King Saul orders his guards to kill the priests but somehow the guards refuse to carry out this order which is subsequently carried out by Doeg the Edomite.Under normal circumstances this should have been regarded as a treasonous act which carried a death sentence.Could Saul have been guilt stricken because somehow he seems not offended by the guards action nor did he pursue the matter further.

1 Samuel 22:16-17 NIV

16 But the king said, “You will surely die, Ahimelek, you and your whole family.”

17 Then the king ordered the guards at his side: “Turn and kill the priests of the Lord, because they too have sided with David. They knew he was fleeing, yet they did not tell me.”

But the king’s officials were unwilling to raise a hand to strike the priests of the Lord.

Why were the guards not charged for refusing to carry out the king's order?

  • They were the Lord's anointed.
    – Dottard
    Aug 13, 2021 at 11:40
  • Where does the text say they weren't punished? Whenever I've read this, I just assumed they were, but that this was not interesting or important enough to include in the story - do you think Saul only did what is written in Samuel? That all of his actions as king were recorded?
    – Robert
    Aug 13, 2021 at 15:35

2 Answers 2


Ellicott succinctly observes that:

But the servants of the king would not put forth their hand.—“And thus they were more faithful to Saul than if they had obeyed his order, which was against the commandment of the Lord, whose servant the king was no less than they.”—Wordsworth.

David made a similar decision, more than once, not to harm King Saul because, he was the "Lord's anointed". 1 Sam 24:6, 10, 26:9, 11, 23.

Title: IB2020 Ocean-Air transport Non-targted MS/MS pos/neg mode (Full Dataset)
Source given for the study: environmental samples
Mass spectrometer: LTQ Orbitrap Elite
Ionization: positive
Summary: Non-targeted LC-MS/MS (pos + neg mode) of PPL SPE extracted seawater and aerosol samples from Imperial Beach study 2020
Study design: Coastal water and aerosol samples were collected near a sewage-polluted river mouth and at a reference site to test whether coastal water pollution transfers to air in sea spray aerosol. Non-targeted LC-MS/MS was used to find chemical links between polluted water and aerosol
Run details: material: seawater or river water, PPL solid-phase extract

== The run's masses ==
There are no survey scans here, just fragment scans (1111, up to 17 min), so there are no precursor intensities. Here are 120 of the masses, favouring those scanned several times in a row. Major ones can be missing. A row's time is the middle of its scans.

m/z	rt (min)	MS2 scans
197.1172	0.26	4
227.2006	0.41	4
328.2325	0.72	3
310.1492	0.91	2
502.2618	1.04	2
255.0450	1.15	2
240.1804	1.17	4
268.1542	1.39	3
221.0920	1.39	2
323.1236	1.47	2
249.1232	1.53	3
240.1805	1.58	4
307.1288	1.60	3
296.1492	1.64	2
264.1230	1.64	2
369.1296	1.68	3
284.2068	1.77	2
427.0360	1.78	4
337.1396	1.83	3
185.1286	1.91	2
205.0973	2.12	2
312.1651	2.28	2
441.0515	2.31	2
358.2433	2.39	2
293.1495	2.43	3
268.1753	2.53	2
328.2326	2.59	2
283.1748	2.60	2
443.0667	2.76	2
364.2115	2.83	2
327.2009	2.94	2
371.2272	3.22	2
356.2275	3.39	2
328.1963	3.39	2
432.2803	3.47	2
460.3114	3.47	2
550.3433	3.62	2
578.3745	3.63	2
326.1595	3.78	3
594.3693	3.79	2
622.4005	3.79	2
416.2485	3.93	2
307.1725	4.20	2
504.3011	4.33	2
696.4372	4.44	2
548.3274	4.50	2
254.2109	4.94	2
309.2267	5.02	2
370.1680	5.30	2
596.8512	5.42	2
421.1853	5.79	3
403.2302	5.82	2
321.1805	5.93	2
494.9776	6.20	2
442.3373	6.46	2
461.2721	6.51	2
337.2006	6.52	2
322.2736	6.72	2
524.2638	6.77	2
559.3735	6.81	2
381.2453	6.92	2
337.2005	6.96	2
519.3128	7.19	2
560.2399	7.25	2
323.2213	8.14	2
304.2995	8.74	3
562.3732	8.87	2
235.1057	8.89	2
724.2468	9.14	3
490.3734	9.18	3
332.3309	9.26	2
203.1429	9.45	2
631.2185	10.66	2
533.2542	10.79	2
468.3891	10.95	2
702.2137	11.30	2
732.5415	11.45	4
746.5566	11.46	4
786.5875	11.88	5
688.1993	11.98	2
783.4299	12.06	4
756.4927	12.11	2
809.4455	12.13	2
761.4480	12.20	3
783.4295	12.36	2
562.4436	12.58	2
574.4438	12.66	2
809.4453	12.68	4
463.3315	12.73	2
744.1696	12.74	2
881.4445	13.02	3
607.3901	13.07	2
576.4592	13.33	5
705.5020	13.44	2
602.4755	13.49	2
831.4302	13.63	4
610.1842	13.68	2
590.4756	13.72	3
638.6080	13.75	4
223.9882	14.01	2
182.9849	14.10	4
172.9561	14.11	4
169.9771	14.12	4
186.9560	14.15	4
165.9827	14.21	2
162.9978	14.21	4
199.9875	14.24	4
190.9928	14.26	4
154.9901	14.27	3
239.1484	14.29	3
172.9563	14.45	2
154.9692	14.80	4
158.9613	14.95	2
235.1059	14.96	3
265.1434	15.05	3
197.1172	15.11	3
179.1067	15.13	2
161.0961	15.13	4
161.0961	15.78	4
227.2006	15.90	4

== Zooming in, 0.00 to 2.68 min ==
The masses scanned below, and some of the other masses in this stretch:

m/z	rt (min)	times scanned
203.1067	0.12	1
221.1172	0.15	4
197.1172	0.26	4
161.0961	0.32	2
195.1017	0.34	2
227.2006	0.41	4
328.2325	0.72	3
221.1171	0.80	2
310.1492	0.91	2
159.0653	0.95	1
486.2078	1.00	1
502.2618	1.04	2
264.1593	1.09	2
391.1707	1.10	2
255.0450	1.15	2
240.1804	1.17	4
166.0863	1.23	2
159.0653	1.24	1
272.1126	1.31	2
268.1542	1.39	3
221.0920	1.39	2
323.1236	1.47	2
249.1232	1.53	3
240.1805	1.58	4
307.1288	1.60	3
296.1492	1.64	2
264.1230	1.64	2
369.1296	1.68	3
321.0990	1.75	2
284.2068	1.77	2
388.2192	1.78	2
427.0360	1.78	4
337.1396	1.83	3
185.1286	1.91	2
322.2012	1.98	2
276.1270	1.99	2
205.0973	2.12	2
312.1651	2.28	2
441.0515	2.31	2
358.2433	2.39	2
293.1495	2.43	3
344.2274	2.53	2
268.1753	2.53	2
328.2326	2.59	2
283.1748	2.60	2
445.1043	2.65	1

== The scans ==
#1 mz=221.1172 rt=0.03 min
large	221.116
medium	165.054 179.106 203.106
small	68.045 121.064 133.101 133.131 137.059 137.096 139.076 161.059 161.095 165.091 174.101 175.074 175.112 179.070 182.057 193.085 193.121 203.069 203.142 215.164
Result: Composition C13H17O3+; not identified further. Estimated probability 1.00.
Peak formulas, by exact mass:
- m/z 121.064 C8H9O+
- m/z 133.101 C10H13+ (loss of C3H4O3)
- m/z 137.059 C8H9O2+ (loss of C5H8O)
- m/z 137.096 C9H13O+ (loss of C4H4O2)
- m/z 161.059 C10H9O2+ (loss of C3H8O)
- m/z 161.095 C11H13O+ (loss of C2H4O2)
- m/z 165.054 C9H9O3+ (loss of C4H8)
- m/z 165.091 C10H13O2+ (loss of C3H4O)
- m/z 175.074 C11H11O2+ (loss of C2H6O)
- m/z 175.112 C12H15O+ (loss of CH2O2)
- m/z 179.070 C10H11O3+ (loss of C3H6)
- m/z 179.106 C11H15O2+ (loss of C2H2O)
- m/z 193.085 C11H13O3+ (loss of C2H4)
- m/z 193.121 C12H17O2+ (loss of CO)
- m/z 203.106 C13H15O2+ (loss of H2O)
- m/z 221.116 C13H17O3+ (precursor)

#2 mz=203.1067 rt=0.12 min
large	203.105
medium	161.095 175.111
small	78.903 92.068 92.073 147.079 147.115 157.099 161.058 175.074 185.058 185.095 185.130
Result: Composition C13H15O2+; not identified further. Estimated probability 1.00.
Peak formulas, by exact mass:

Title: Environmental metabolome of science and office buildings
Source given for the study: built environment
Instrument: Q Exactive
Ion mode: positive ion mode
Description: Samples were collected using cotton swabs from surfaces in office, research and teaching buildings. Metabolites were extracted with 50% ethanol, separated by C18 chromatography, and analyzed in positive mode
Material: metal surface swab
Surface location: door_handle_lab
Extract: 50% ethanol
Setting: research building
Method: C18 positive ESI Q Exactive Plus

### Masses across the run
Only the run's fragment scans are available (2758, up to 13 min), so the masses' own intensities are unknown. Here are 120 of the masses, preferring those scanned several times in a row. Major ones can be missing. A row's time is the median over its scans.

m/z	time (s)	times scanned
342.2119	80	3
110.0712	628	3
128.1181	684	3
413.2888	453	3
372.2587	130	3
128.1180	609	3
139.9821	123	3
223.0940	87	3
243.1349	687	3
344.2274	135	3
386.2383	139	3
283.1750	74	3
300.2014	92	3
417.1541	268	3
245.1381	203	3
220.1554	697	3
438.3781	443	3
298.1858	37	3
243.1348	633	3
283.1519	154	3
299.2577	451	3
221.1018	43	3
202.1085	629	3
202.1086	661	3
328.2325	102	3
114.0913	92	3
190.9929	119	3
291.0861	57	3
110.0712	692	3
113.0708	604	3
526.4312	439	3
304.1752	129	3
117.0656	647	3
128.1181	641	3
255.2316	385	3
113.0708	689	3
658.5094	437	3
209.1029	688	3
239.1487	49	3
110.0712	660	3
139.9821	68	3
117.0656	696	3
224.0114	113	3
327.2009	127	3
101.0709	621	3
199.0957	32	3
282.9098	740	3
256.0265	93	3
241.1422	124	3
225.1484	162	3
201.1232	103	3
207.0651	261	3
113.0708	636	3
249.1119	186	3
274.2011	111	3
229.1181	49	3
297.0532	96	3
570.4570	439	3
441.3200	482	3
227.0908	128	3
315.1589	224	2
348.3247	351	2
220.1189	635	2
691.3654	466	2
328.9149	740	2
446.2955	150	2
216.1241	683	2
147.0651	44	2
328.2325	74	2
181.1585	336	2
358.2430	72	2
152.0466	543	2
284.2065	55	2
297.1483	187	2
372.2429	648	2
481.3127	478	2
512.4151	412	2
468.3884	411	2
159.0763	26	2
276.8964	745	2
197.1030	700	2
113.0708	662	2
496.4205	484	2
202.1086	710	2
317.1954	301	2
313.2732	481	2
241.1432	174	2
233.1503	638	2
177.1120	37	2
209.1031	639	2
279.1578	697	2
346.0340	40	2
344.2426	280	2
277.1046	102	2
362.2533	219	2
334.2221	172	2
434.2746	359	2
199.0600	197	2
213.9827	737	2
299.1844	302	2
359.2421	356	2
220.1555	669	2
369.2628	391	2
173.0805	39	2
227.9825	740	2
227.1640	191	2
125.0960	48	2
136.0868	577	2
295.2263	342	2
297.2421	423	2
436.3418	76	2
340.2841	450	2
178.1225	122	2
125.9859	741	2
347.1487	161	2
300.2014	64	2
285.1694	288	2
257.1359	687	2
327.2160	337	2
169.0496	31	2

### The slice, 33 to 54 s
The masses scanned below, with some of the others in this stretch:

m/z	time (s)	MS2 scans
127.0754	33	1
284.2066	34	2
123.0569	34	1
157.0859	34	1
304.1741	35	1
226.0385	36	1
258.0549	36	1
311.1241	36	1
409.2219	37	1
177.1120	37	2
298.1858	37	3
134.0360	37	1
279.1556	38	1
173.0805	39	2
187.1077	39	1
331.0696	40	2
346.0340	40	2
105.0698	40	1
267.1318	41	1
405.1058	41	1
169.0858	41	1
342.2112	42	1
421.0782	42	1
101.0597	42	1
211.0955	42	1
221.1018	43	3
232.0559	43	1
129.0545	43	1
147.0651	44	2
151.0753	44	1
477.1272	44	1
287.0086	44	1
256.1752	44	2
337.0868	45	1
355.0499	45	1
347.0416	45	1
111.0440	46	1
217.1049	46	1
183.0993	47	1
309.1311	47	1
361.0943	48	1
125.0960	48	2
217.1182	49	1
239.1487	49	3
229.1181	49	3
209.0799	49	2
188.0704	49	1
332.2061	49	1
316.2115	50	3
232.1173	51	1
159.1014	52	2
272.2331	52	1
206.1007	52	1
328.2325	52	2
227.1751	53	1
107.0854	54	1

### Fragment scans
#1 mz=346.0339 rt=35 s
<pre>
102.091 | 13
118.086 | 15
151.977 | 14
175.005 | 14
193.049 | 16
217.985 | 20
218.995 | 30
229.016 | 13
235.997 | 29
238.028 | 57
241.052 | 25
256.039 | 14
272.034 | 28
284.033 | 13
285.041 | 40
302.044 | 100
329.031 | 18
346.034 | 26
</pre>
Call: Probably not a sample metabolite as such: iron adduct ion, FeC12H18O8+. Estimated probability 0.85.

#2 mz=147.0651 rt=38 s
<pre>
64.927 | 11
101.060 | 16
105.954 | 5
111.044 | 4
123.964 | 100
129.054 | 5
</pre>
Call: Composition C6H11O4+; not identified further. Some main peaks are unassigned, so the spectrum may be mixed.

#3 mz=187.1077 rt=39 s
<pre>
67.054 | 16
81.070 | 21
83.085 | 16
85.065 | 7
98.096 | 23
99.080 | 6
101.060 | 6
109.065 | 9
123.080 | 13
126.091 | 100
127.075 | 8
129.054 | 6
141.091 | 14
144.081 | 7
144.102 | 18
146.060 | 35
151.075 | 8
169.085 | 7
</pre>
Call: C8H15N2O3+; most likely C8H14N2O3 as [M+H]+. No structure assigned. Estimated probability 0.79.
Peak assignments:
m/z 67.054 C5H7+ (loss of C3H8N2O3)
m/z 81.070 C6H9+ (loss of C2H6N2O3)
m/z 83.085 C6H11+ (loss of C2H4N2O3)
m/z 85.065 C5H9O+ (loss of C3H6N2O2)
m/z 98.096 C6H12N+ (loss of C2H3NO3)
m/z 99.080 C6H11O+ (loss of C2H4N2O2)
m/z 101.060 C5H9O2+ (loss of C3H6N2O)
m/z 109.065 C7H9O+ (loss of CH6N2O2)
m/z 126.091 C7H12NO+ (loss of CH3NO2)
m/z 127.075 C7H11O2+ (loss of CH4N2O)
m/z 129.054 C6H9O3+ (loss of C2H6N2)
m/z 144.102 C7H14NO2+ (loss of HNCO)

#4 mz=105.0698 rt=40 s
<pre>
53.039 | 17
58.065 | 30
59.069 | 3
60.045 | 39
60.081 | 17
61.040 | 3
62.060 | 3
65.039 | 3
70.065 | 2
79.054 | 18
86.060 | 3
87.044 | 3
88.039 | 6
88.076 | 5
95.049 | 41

• 1 Sam 24:6 - So he said to his men, “The LORD forbid that I should do such a thing to my master, the LORD’s anointed. May I never lift my hand against him, since he is the LORD’s anointed.”

Thus, it is reasonable, that Saul realized that it is legal to disobey an illegal order! And, Saul's guards were not guilty of disobeying because they had a greater duty to God.


There is an obvious, simple answer, yet it is obscured by a traditional doctrinal foundation. One that may push back on this outline.

The simple fact is that you can’t touch the righteous - those that God ‘sees’ as righteous. And this is seen all through out the Old Testament. Noah couldn’t be ‘touched’. Neither could Abraham during his wars, neither could Lot. Neither could Joshua. Neither Esther, or Mordecai, nor Rachel, nor Daniels 3 friends, nor David……. etc.

It’s simple. Satan can not ‘touch’ righteousness. Impossible. It is only the righteous themselves that can ‘consent’ to being touched. And that is exactly what a Martyr is. Someone who lays their life down - by choice, in worship.

The priests could not be touched. The righteous can not be touched. Full stop.

The guards could not carry out the order. Neither could Balek, again, you can't ‘touch’ the righteous. Saul would have ‘instinctively’ known that. Via the evil spirit that motivated him. The one we ‘see’ when he threw the spear ‘at’ David.

  • It seems to me that the faithful are definitely "touchable." In this case, there's little doubt that Doeg the Edomite acted under the influence of Satan as he became a mass-murderer that very day. Matthew 24:9 states: "Then they will deliver you to tribulation, and will kill you, and you will be hated by all nations because of My name." I doubt that anyone who was martyred "consented" to being taken away to torture and death, any more than the priests of Nob consented to being murdered (1 Sam. 22). Satan appears to be granted a great deal of latitude by God to touch, torture and destroy.
    – Xeno
    Aug 13, 2021 at 20:57
  • @Xeno When ‘under’ the Law, Satan can rightfully use that Law to ‘touch’ the elect. The Law is a ‘weapon’ Satan can ‘use’ to afflict those ‘under’ it. And did!(and will, as per your reference to Matthew). Without that ‘weapon’, he can’t ‘touch’ the righteous. Example, fortunately Lot was not under Law, therefore he had to be taken away. It’s easy to see this possibly being so under the OT, but the contention with this ‘view’ arises when/if you ask whether it’s still so today.
    – Dave
    Aug 13, 2021 at 21:27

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